Meetups, discussions and pitch events: 5 tips for speaking success
As if starting a business or crafting an idea through to product stage is not hard enough, you have to talk about it too? Few founders, technologists, inventors – or frankly people with ideas worth sharing, will go through their career without having to get up in front of people and explain the ins and outs of a new product, their origin story or give their opinion on what is next in innovation. A good job at speaking can spread that idea of yours far more than a night of cold calling can do, so how do you make the most of it?
1) Realise your talk is about giving not taking
Tip from Simon Sinek
Being relevant, and having people really connect with your talk is not about finding the best way to artfully wrap your latest Medium article/startup/venture in enough of an idea that people are tricked into caring. It is about coming to the table with something that people genuinely want insight on, it is about giving something of value.
“We are highly social animals,” says Sinek. “Even at a distance on stage, we can tell if you’re a giver or a taker, and people are more likely to trust a giver — a speaker that gives them value, that teaches them something new, that inspires them — than a taker.” Via Entrepreneur
2) Know your audience
Speaking in front of a room of time poor innovators/startup wranglers? They are more interested in the doing than the listening, so keep it short, sweet and to the point. If you need to, show the value up front then do so “we are going to touch on the 5 steps you need to get to your series A” rather than keeping it open ended. And if you can, lay out the time expectations and format you plan to follow.
Speaking to a room of curious humans, who might merely be interested in innovation? Or perhaps looking at crafting a startup? Feel free to be more fluid and more focussed on a story than getting down to the nitty gritty.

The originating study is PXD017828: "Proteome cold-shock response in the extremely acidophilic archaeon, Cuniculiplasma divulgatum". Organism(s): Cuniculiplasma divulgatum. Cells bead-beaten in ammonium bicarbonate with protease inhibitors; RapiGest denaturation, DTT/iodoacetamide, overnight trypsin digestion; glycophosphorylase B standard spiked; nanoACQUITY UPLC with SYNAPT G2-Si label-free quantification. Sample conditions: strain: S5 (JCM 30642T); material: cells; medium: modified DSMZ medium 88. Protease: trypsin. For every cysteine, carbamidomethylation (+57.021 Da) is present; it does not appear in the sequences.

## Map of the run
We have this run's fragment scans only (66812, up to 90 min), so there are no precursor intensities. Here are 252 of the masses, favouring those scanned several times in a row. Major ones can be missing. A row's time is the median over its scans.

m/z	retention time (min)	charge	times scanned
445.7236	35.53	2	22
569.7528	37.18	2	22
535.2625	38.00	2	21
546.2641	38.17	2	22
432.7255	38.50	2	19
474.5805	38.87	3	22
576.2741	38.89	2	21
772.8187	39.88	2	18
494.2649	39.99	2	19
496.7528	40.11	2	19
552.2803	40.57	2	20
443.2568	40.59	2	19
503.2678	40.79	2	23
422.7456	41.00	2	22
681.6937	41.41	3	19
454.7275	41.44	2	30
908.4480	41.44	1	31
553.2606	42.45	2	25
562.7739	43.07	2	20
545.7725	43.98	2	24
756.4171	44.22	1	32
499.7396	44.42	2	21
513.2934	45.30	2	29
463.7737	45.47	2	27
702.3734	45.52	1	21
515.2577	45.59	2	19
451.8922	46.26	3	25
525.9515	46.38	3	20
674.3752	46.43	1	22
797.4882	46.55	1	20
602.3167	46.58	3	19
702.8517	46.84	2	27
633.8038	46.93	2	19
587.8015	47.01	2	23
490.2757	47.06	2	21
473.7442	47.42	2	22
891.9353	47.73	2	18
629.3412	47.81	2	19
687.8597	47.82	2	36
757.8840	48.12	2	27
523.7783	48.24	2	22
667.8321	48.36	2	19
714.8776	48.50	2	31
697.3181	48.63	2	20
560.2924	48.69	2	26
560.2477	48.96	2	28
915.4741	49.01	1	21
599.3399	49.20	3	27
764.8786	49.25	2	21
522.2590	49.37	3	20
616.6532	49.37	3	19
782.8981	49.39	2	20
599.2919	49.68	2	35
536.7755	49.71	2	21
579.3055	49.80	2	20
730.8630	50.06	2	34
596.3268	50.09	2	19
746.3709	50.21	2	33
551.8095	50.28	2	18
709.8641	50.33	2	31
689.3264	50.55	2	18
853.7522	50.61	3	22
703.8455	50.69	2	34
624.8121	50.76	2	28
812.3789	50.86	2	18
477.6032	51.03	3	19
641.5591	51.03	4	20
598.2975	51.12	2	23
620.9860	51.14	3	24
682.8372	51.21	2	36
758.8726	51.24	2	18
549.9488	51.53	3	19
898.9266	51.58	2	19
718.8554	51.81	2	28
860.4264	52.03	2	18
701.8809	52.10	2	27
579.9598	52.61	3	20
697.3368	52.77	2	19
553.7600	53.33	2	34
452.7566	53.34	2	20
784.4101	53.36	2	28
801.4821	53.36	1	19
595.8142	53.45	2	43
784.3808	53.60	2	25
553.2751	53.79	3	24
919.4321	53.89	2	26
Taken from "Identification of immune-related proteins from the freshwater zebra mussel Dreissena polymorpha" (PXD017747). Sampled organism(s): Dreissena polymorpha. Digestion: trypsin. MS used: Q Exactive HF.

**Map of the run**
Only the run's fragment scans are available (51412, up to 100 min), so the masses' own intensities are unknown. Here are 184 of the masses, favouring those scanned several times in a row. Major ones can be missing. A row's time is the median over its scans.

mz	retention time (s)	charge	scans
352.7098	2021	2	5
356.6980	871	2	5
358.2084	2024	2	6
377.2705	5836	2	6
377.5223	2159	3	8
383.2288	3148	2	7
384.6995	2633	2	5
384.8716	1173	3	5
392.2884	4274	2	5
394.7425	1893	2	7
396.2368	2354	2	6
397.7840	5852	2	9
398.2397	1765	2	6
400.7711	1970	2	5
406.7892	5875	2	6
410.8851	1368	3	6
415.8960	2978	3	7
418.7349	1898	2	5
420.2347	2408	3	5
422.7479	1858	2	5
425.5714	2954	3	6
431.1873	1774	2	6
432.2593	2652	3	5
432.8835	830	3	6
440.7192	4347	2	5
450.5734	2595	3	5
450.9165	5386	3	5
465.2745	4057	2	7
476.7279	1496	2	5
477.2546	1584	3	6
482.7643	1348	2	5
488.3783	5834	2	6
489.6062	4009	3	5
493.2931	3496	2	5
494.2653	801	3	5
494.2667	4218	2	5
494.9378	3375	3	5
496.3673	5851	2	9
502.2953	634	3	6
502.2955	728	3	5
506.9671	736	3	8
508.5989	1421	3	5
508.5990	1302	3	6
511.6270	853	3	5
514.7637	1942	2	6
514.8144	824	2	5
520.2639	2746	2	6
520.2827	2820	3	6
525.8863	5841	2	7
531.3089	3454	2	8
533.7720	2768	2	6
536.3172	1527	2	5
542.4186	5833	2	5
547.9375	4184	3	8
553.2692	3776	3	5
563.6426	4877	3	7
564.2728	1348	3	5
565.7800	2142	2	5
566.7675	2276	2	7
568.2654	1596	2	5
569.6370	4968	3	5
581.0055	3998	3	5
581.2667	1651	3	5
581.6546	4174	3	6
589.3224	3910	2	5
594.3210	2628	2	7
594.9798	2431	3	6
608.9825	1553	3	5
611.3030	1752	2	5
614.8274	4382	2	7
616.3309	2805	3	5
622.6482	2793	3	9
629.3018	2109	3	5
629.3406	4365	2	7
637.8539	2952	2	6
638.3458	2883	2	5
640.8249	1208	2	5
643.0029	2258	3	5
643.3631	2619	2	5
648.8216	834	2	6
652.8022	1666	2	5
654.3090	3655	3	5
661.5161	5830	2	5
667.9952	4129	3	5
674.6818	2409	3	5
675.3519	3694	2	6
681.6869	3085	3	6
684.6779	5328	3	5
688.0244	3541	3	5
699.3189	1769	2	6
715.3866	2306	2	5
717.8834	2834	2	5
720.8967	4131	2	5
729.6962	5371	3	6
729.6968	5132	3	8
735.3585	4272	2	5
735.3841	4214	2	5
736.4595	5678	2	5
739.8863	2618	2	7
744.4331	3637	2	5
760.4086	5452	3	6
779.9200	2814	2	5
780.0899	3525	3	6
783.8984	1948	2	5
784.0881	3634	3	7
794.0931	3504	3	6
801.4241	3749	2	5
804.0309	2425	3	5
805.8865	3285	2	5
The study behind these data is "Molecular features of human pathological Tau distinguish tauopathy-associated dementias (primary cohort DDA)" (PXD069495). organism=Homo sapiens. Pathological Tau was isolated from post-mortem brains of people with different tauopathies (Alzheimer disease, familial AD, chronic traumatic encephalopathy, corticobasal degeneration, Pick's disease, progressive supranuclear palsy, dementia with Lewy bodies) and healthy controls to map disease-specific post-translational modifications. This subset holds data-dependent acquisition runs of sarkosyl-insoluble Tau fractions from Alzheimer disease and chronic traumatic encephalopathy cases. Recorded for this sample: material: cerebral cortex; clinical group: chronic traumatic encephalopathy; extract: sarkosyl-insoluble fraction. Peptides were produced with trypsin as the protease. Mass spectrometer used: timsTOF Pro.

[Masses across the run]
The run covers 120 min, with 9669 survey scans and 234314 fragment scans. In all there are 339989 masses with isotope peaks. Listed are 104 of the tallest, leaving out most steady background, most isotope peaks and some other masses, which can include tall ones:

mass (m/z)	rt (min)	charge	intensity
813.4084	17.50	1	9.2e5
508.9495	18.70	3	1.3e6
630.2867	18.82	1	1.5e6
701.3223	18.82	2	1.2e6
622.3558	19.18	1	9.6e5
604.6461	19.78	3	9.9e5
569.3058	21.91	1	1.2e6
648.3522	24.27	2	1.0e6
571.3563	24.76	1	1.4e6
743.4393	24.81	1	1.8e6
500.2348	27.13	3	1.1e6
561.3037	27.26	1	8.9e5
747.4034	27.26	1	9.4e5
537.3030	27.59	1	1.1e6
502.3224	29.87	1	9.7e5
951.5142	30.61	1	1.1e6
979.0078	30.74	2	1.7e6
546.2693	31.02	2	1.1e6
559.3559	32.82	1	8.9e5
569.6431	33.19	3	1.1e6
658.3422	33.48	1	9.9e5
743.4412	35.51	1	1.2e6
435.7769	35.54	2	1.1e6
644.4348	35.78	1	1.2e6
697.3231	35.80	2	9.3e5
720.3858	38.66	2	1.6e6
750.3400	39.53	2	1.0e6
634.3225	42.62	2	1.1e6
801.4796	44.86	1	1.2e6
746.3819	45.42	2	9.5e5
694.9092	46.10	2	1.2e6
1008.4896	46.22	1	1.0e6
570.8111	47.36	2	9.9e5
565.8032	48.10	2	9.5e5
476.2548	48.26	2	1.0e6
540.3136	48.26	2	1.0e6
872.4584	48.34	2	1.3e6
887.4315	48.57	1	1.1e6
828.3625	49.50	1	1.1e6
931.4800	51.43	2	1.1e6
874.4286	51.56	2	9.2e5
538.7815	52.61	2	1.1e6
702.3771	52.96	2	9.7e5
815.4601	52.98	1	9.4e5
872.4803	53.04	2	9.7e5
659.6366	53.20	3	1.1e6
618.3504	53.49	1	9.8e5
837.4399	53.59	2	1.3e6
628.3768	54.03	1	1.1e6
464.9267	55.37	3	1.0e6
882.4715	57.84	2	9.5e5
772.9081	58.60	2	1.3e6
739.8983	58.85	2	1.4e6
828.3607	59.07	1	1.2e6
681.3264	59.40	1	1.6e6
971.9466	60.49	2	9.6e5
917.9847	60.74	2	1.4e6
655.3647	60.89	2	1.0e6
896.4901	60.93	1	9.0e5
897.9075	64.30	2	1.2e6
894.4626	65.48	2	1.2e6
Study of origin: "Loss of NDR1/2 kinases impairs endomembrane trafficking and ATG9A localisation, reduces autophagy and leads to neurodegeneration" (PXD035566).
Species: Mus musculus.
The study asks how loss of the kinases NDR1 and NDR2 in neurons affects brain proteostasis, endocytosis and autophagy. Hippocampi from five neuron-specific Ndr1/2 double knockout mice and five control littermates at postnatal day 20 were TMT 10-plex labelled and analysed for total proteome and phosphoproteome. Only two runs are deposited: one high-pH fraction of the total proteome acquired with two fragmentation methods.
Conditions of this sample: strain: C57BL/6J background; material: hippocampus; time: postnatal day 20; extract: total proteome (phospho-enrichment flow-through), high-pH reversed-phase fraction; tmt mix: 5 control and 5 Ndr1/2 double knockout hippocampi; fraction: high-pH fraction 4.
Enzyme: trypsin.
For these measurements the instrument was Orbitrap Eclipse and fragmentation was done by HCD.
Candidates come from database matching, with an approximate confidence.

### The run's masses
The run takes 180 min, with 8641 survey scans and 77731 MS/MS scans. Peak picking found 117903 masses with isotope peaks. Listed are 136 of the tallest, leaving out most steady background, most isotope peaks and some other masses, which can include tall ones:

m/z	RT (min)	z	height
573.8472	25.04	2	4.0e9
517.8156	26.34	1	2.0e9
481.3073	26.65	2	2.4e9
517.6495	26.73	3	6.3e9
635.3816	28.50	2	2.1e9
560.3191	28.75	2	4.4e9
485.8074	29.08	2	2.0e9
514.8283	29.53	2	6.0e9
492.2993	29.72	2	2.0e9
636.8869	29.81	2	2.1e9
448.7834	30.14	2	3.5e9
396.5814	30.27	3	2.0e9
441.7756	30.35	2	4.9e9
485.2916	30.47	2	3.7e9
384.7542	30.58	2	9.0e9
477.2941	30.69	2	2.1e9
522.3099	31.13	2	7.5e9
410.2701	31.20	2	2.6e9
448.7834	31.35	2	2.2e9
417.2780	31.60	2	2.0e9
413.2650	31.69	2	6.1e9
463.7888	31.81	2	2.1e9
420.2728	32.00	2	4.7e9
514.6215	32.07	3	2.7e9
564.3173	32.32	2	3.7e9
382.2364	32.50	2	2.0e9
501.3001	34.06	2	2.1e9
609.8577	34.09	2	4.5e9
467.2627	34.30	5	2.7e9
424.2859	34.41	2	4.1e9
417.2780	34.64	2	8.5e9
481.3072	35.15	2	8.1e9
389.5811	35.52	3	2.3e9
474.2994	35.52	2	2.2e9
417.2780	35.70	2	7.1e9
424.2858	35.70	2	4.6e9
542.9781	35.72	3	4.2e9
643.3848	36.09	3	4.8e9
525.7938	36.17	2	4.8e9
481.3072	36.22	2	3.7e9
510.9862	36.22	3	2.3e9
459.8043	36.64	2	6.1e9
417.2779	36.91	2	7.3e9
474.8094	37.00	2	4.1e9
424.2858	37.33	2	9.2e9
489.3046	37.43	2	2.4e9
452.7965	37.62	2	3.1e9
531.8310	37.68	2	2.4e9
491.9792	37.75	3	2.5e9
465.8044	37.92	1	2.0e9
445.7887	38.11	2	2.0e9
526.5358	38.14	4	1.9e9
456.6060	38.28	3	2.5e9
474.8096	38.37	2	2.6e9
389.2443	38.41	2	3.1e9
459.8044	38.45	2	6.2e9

3) There is more than one style of talk…find yours
I remember distinctly being in the car with my husband listening to a podcast and having to turn it off ten minutes in because the podcaster was trying to be Ira Glass from This American Life. If you can belt out a TED like talk with conviction then more power to you, but if that is not your authentic voice don’t push it. There are so many ways to speak, and so many ways to deliver a story – there has to be an element of finding your groove. Don’t believe me?
I bring you Nat Cheshire.
A wonderful, talented, slightly lispy man who speaks in a relentless tone but brings grown people to tears with his passionate speaking about a subject he loves.
4) Throw em a bone’
Make it easy for the audience to love you. If you are a people person, make eye contact. Not a people person, don’t make eye contact and maybe even mention it [one of my fav moments at a talk was when the speaker admitted she was not overly fond of people or public speaking]. Do not forget to go in with your A-game, having prepared, gone through what you are going to say and having tested it out on a few of your friends. Last but by no means least, people like videos with cute kids, animals and the odd bit of cheese.
5) Remember they want to be there
I have a list of tips from TED speaker coach Gina Barnett filed away, and one of the stand out tips is remember they like you. These people you are speaking to, they are here because they want to hear what you have to say “they want you to have a good time up there, they want to hear your ideas, even if they don’t agree with them, and they want you to succeed.” Truth.
Anya is the brand and communications wrangler for GridAKL with a fondness for listening to, and partaking in public speaking. Find her on twitter here.